Analysis: Gov. Walker's reforms saved millions for counties - WAOW - Newsline 9, Wausau News, Weather, Sports

Analysis: Gov. Walker's reforms saved millions for counties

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WAUSAU (WAOW) -- A major recall effort is underway against Republicans.

The governor, lieutenant governor, and four state senators face possible recall elections. Much of the anger against the GOP comes from big changes they made during the last year.

The governor faced a $3.6 billion shortfall. He looked to public workers to help bridge the gap. The governor and Republican lawmakers enacted a series of sweeping changes. Most public workers lost many collective bargaining rights, and those workers now have to pay more for benefits.

Gov. Walker says these reforms have already saved millions and will continue to save money for state and local governments. But Democrats disagree.

"We've heard a lot of 'it's working' rhetoric in Wisconsin these last several months," said State Rep. Donna Seidel (D-Wausau). "But the facts don't match the rhetoric."

The question is, what's the truth?

Several think tanks and non-profits told us they're still trying to calculate a statewide number of money saved. So, without an agenda, Newsline 9 set out to find the truth in our area.

One of the governor's changes requires most public workers to pay more for retirement. We looked at the impact this has had on the county level. We went to the finance departments in Marathon, Portage, and Wood counties—the most populated in our area. And we found, those savings are real.

Michael Martin, Wood County's finance director and a public worker himself, said his county faced almost $1 million less coming from the state budget, which was supported by Gov. Walker. But Martin says the governor's reforms cushioned that blow.

"It helped us in our budget process," said Martin.

Specifically, Martin says the retirement changes saved $1.4 million in Wood County's 2012 budget, bridging the gap and then some. Martin says that likely saved jobs.

"If we wouldn't have had the retirement savings, that $1.4 million would be in the equivalent of 21 positions," said Martin.

Other counties reported similar savings from increased retirement contributions: $1.1 million in Portage County, and $2 million in Marathon County. Those totals more than made up for less state aid, and in Marathon County it saved 31 positions.

"In 2012 the budget became manageable, due to the changes," said Kristi Kordus, Marathon County finance director.

Patty Dreier, Portage County executive, summed up the changes in this way: "It's allowed us a little more flexibility to adjust to the changing in very dynamic times."

But some union workers have a different view.

"Workers are consumers, and workers were struggling even before this, and now they're going to struggle even worse," said Randy Radtke, Marathon County Labor Council president.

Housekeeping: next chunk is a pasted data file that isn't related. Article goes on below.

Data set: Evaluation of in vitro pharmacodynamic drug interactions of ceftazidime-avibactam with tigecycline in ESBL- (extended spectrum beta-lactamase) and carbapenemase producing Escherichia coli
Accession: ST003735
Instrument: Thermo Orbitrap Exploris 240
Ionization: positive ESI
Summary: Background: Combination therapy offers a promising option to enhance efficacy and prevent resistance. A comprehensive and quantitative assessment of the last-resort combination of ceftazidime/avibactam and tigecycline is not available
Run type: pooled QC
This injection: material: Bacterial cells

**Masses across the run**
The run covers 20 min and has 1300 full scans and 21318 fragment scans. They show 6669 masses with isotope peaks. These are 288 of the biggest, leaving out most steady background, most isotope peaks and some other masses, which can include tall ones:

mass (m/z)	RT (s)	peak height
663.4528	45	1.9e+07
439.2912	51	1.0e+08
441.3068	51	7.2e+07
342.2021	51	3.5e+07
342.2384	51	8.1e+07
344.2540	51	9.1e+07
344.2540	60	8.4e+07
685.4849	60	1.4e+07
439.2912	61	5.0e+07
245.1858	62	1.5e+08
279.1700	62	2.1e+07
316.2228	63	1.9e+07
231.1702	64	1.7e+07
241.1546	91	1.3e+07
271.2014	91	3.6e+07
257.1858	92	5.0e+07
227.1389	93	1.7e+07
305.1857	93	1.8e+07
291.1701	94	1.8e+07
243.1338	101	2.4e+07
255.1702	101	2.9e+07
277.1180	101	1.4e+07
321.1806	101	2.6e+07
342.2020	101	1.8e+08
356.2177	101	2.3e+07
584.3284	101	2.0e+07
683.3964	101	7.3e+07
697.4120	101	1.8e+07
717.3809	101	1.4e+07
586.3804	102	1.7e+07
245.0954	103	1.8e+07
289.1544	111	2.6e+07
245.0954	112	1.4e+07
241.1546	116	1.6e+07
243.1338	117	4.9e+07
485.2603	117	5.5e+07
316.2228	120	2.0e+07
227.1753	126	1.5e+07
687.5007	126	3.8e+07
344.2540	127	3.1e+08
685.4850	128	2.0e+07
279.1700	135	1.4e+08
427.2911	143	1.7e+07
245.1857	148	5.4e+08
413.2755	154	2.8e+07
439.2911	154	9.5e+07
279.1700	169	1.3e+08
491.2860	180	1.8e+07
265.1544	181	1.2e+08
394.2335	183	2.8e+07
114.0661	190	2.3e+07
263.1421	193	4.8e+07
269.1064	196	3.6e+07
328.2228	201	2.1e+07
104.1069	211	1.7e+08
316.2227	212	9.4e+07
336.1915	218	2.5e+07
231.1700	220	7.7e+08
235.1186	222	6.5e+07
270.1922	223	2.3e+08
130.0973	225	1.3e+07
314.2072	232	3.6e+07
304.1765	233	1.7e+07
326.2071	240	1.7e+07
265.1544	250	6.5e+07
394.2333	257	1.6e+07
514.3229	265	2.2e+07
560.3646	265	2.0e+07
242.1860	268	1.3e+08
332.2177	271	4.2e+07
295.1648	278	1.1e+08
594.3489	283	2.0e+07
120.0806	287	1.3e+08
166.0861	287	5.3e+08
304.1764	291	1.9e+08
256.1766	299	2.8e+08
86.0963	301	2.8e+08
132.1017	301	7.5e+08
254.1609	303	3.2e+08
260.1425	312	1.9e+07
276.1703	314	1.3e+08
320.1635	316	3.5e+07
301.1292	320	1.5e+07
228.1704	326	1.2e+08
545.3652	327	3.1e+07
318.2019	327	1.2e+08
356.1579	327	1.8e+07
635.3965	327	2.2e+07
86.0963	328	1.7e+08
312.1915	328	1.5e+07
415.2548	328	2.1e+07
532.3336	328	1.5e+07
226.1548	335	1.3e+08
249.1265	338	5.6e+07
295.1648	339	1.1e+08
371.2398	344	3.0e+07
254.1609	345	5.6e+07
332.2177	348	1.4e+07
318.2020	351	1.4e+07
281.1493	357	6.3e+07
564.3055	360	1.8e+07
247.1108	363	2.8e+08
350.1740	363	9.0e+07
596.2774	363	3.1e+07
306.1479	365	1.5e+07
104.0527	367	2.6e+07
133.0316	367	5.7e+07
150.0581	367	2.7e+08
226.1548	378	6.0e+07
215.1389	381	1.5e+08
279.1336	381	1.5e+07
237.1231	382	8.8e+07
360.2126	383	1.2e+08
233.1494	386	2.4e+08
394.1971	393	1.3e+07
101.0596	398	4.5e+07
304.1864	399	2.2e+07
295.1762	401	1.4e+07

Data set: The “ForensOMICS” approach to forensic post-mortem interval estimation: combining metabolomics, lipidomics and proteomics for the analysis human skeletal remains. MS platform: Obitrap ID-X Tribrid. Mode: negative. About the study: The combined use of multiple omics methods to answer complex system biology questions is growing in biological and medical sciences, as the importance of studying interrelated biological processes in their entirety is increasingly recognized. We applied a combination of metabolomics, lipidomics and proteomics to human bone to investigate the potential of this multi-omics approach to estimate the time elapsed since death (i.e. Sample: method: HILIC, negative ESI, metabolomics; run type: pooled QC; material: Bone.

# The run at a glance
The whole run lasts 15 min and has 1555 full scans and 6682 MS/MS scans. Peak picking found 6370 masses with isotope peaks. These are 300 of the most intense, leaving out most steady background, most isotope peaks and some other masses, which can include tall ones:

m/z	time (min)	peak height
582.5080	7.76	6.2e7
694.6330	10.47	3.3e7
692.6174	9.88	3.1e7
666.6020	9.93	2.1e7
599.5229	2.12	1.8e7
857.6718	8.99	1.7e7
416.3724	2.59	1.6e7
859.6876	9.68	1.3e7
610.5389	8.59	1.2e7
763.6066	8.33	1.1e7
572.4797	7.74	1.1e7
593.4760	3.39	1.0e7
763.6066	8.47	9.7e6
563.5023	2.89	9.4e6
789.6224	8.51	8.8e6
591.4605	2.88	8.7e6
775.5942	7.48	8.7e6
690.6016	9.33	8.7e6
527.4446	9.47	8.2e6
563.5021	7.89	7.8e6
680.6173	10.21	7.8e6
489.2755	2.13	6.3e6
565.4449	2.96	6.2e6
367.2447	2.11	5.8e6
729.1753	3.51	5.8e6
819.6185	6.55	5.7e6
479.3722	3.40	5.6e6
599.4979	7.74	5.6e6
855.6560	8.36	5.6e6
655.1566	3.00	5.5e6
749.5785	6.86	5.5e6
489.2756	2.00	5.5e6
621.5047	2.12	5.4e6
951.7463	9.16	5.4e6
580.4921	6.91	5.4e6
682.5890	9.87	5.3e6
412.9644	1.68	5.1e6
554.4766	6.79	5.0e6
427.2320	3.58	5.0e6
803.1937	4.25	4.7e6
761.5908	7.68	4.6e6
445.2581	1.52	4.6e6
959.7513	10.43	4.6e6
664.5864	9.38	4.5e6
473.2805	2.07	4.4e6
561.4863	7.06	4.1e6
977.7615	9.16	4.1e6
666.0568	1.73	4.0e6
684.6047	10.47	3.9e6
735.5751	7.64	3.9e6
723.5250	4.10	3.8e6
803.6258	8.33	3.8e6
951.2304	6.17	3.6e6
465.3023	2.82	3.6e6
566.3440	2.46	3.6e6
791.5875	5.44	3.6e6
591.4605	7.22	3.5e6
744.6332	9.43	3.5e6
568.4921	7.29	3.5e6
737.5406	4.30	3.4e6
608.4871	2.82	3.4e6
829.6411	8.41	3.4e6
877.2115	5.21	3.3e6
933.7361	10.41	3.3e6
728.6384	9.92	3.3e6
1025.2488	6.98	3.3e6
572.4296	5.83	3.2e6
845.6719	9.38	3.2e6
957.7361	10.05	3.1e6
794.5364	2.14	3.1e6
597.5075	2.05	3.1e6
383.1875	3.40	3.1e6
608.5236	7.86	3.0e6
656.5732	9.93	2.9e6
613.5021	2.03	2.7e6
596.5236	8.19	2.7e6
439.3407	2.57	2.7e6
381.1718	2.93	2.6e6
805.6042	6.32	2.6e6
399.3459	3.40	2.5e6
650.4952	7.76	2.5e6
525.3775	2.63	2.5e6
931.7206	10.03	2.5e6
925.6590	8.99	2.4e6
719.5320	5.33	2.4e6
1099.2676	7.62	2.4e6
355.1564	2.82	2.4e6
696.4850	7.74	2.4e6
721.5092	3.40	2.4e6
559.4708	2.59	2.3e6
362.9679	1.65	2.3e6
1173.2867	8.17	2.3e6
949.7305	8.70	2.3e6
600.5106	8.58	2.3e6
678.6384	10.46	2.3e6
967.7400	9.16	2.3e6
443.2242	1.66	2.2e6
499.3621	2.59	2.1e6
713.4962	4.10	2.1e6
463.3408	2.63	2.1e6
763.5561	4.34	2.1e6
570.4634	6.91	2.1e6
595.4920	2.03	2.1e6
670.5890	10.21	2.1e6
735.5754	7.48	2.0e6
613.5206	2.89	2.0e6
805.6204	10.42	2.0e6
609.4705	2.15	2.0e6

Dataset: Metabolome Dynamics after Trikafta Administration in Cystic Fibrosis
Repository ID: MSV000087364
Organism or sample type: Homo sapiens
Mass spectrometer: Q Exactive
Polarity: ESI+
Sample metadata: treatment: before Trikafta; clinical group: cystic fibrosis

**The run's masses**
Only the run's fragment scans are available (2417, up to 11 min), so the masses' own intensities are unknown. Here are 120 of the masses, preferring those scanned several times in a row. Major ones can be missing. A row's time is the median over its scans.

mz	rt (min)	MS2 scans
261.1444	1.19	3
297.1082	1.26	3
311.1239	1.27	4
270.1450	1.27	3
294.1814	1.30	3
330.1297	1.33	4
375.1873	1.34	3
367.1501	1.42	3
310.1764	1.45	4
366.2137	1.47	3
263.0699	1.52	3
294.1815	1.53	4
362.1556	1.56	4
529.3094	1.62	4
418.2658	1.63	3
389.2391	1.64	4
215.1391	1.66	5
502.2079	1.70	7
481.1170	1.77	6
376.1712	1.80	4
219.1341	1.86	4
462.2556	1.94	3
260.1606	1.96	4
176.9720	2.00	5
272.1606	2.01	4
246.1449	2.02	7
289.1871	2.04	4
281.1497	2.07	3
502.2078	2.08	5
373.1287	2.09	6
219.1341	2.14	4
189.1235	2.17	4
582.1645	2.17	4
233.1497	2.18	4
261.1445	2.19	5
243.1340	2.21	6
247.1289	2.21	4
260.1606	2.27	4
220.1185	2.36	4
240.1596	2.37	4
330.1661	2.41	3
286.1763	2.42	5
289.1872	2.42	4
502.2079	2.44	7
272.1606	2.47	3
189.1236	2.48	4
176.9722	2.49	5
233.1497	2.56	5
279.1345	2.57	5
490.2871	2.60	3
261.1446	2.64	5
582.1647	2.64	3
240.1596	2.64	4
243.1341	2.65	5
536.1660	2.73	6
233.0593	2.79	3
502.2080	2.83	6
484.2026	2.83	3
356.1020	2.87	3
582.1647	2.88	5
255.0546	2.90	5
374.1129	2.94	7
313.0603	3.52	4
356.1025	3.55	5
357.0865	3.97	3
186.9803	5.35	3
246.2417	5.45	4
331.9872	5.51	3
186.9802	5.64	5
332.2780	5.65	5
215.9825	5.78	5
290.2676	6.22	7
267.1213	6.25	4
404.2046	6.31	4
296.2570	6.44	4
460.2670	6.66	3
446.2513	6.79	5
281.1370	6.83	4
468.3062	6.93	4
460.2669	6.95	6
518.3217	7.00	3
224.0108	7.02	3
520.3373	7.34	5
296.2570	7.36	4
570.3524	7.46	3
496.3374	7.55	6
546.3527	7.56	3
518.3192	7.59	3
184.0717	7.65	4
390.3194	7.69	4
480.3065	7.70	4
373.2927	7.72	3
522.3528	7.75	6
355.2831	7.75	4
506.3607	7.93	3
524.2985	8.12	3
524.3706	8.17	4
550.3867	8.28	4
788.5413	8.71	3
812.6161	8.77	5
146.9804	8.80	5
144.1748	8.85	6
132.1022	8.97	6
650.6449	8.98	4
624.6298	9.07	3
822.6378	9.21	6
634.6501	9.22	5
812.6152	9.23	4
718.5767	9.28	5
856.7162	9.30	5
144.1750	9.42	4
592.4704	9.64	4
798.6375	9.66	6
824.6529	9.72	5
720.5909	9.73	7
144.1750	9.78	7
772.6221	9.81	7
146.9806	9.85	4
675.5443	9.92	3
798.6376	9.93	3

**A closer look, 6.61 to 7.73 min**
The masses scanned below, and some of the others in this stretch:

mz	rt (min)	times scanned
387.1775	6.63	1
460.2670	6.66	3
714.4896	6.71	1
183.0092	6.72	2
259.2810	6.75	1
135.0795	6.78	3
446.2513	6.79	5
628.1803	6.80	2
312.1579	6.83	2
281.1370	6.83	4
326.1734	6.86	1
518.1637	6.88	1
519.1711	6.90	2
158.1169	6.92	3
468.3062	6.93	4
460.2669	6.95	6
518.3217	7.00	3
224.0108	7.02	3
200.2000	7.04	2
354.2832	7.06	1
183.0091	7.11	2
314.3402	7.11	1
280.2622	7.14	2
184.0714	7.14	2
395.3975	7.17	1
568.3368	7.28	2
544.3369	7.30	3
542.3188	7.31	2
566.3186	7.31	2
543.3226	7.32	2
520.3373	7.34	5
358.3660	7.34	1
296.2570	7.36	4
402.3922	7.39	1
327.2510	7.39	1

But it's not just increased contributions. It's also the issue of collective bargaining. Many of those rights were taken from most public workers.

"There was no reason, there was no justification, no financial necessity to then strip away so much of workers' rights," said Rep. Seidel.

The new law limits how much of a raise public workers can bargain for. Marathon County's finance director says this has saved her county $1 million.

In Portage and Wood counties, the savings are not as clear. But county officials say the changes to collective bargaining offer a potential savings of hundreds of thousands of dollars—depending on how high bargaining would have gone.

"It might not be a big change as far as setting new wage rates for the next year," said Martin.

Democrats are determined to take back the governor's office. So, what if they did? And what if his reforms were repealed? Would that be a burden?

"Yes," said Martin. "Sitting in the finance director's seat, I have to balance how much money we have with how much money we can spend. And by reducing one of the fringe benefits of employees, it did help us financially."

Marathon County's finance director agreed.

"The biggest problem would be how it would be implemented, and where the money would come from," said Kordus.

But Democrats say at least one change should be reversed.

"I think that we can restore collective bargaining in large measure with the understanding that the contributions have already been made with retirement and health insurance issues," said Rep. Seidel.

In the meantime, Gov. Walker will continue to tout his reforms as a big success. And financially, it seems some of them have been.

Online Reporter: Daniel Woodruff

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